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Air pollution and Doctors’ House Calls for respiratory diseases in Greater Paris area (2000-2003)
  1. Benoit Chardon (b.chardon{at}ors-idf.org)
  1. Regional Observatory of Health, France
    1. Agnès Lefranc (a.lefranc{at}ors-idf.org)
    1. Regional Observatory of Health, France
      1. Denis Granados (d.granados{at}ors-idf.org)
      1. Regional Observatory of Health, France
        1. Isabelle Grémy (i.gremy{at}ors-idf.org)
        1. Regional Observatory of Health, France

          Abstract

          Objectives: This study describes the short term relationships between the daily levels of PM10, PM2.5, NO2 and the number of doctors’ house calls for asthma, upper and lower respiratory diseases in Greater Paris for the years 2000-2003. Doctors’ house calls are a relevant health indicator for the study of short-term health effects of air pollution. Indeed, it is potentially more sensitive than indicators such as general hospital admissions due to the slightest severity of the diseases motivating the call.

          Methods: Time-series analysis were used. The daily numbers of doctor’s house calls were adjusted for time trends, seasonal factors, day of the week, influenza, weather and pollen. Up to 15 days of lag between the exposure and the health effects was considered using distributed lag models.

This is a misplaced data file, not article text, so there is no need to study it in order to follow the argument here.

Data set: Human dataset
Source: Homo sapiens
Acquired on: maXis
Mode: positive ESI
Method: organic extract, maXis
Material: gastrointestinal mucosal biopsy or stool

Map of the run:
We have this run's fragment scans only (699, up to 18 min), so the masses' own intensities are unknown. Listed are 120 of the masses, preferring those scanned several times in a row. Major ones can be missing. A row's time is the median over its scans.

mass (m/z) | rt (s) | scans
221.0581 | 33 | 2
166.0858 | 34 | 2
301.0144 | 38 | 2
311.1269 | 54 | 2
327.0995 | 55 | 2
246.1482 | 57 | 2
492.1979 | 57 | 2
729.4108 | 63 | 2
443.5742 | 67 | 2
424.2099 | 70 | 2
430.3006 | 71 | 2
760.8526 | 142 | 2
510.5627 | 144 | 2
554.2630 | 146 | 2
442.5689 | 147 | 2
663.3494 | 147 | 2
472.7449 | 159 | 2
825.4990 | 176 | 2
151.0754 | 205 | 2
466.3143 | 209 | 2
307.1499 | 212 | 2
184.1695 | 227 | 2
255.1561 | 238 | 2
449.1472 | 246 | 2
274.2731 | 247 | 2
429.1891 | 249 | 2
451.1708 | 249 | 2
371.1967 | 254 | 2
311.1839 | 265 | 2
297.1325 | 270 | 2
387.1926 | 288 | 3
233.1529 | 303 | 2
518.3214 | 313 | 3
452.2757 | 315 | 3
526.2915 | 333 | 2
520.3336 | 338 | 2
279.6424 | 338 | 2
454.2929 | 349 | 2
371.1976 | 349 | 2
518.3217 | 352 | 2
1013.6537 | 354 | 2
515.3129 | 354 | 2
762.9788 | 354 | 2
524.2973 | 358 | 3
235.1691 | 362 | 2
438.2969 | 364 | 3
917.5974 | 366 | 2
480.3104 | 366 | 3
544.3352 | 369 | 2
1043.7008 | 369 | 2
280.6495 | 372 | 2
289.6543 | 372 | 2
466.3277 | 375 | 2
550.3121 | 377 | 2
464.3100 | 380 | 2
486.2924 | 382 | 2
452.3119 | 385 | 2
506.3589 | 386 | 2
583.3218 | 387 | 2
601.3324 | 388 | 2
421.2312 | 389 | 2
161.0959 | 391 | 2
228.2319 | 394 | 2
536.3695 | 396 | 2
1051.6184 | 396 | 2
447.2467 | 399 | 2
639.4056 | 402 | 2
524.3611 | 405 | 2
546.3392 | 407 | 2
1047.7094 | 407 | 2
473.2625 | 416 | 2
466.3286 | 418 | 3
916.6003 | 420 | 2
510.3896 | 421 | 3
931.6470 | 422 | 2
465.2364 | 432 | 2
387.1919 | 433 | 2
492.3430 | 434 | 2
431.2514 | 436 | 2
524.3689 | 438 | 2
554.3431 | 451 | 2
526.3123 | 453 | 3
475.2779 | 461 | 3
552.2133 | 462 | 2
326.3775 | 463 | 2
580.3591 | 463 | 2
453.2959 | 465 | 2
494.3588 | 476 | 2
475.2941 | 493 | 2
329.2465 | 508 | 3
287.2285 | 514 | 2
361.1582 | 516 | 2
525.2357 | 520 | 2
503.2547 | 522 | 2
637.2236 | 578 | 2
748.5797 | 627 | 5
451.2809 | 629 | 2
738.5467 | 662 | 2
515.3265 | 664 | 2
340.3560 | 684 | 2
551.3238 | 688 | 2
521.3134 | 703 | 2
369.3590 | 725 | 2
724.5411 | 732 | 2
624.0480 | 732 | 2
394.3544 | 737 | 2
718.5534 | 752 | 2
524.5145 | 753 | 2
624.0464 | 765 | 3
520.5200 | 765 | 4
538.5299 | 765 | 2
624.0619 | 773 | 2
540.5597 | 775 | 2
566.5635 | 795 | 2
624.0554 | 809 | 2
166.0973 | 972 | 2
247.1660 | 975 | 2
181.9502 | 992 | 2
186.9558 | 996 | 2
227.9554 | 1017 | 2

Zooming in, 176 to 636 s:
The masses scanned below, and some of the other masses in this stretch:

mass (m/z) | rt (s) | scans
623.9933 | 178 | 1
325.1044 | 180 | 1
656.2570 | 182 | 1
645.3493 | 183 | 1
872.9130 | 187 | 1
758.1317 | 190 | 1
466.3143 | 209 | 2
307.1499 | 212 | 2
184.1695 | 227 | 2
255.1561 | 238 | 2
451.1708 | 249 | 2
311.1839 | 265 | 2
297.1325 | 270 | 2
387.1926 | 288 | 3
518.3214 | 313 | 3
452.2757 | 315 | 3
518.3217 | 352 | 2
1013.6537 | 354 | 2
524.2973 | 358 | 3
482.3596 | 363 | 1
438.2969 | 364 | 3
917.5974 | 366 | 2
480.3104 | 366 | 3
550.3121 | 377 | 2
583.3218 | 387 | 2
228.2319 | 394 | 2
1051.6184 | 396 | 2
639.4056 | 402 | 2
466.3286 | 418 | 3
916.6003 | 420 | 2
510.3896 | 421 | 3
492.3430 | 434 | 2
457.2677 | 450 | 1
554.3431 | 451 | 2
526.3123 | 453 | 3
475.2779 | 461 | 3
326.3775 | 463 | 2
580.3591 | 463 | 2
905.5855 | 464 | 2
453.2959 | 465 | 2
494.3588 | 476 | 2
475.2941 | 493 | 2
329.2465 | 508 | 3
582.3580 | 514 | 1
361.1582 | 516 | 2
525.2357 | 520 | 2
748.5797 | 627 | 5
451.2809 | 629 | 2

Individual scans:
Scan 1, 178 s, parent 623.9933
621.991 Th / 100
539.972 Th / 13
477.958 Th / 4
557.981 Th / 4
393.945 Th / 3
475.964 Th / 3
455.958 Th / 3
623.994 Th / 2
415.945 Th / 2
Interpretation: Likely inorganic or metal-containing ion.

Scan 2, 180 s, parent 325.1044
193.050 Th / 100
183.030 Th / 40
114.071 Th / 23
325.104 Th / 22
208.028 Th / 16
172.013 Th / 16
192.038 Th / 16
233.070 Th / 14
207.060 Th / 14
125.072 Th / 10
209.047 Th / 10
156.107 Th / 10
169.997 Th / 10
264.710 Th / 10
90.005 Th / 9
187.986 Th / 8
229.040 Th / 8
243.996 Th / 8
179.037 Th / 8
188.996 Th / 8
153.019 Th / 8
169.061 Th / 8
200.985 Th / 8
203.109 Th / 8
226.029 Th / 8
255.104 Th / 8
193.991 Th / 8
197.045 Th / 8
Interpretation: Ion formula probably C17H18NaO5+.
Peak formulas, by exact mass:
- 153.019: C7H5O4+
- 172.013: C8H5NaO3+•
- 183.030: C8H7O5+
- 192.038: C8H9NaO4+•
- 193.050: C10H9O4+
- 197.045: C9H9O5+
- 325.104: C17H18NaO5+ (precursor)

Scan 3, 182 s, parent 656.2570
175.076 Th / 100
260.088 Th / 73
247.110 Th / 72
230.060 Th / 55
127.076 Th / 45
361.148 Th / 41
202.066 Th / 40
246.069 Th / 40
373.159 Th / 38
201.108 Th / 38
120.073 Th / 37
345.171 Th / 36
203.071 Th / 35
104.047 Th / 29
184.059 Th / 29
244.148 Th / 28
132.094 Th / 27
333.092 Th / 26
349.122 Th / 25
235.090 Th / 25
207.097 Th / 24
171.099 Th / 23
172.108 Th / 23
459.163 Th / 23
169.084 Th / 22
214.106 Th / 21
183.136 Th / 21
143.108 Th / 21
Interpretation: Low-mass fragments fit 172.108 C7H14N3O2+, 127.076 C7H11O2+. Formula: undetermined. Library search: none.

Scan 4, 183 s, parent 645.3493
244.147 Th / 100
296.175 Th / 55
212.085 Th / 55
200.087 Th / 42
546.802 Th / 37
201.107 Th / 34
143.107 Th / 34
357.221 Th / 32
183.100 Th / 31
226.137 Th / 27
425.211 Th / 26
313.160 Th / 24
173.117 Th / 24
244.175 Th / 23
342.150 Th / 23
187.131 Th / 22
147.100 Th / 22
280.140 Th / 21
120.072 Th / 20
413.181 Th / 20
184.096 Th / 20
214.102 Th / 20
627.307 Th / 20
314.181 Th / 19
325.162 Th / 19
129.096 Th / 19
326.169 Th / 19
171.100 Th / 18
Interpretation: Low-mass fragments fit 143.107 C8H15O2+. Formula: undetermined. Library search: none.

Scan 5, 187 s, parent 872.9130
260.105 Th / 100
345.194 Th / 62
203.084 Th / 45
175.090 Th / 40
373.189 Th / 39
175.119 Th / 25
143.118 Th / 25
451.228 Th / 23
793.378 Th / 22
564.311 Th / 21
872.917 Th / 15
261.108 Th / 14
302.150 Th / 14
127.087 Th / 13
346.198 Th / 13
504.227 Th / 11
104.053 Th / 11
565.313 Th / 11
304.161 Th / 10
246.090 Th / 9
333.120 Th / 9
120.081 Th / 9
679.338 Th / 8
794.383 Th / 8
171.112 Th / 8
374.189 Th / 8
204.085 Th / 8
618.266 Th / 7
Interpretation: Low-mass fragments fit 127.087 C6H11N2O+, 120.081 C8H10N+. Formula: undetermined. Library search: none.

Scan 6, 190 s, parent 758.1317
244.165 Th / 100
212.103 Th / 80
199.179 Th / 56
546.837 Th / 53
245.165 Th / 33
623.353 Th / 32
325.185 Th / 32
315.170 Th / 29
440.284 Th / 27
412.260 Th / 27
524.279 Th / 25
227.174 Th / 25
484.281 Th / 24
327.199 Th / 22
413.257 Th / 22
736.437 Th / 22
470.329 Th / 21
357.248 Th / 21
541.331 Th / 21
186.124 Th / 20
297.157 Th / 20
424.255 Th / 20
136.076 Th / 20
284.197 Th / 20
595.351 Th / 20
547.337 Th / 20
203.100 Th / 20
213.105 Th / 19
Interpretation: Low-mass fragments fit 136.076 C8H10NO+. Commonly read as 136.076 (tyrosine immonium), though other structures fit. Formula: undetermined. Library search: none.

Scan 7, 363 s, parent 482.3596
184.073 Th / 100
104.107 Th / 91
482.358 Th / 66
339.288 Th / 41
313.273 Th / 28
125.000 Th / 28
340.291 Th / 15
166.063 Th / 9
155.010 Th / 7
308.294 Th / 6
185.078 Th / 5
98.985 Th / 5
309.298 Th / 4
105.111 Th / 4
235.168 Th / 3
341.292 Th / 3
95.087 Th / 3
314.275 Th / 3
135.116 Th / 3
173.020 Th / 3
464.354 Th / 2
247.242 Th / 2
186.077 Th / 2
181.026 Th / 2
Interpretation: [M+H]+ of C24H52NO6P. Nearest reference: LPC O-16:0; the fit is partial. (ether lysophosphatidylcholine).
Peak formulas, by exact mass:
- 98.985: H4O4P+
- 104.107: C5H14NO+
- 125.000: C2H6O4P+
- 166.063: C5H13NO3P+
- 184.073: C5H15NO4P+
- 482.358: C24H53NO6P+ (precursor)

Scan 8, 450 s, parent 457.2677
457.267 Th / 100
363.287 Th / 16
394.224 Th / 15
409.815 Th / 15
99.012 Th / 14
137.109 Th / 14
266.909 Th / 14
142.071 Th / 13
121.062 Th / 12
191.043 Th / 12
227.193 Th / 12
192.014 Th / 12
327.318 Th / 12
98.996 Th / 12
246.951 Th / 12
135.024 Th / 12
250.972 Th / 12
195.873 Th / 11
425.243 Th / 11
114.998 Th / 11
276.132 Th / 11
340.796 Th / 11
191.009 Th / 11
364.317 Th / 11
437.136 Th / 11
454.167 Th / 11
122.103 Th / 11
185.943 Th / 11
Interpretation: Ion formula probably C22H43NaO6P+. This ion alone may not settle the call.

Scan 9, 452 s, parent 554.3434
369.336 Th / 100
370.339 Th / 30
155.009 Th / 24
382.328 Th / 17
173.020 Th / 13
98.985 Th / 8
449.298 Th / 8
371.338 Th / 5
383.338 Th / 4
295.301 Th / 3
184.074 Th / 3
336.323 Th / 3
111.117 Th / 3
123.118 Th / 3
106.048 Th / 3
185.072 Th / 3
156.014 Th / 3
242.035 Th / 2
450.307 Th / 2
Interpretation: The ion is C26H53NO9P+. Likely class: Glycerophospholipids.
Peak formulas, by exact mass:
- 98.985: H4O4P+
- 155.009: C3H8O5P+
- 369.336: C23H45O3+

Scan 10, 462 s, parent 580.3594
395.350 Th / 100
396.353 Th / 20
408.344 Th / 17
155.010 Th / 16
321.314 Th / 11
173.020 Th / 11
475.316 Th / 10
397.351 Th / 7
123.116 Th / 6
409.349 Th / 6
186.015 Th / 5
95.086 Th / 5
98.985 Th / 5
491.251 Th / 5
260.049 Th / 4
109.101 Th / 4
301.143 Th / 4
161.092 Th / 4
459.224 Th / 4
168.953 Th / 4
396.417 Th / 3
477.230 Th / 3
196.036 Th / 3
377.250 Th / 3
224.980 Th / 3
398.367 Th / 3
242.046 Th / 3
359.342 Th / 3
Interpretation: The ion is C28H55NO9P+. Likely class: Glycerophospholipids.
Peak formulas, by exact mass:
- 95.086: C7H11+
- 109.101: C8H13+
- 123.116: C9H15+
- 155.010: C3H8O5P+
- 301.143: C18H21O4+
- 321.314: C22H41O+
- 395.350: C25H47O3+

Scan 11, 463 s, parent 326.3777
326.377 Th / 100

Results: A total of about 1,760,000 doctors’ house calls for all causes occurred during the study period, among which 8027 for asthma, 52,928 for lower respiratory diseases (LRD) and 74,845 for upper respiratory diseases (URD). No significant risk increase was found between air pollution and doctors’ house calls for asthma. No significant association was found between NO2 and doctors’ house calls. An increase of 10 µg/m3 in the mean levels of PM10 encountered during the 3 previous days was associated with an increase of 3 % [0.8 %; 5.3 %] in the number of doctor’s house calls for URD or LRD. An increase of 5.9 % [2.9 %; 9.0 %] was observed in association with an increase of 10 µg/m3 in the levels of PM2.5. Considering up to 15 days between exposure and health outcomes, effects persist until 4 days after exposure and then decrease progressively. No morbidity displacement was observed.

          Conclusion: Our study shows a significant heath effect of ambient particles (PM2.5 and PM10). When compared to the relative risks obtained for mortality or hospital admissions in the same area, the values of the relative risks obtained in this study confirm the higher sensibility of doctor’s house calls for respiratory diseases as an health indicator.

          • air pollution
          • morbidity
          • primary care
          • respiratory diseases
          • time-series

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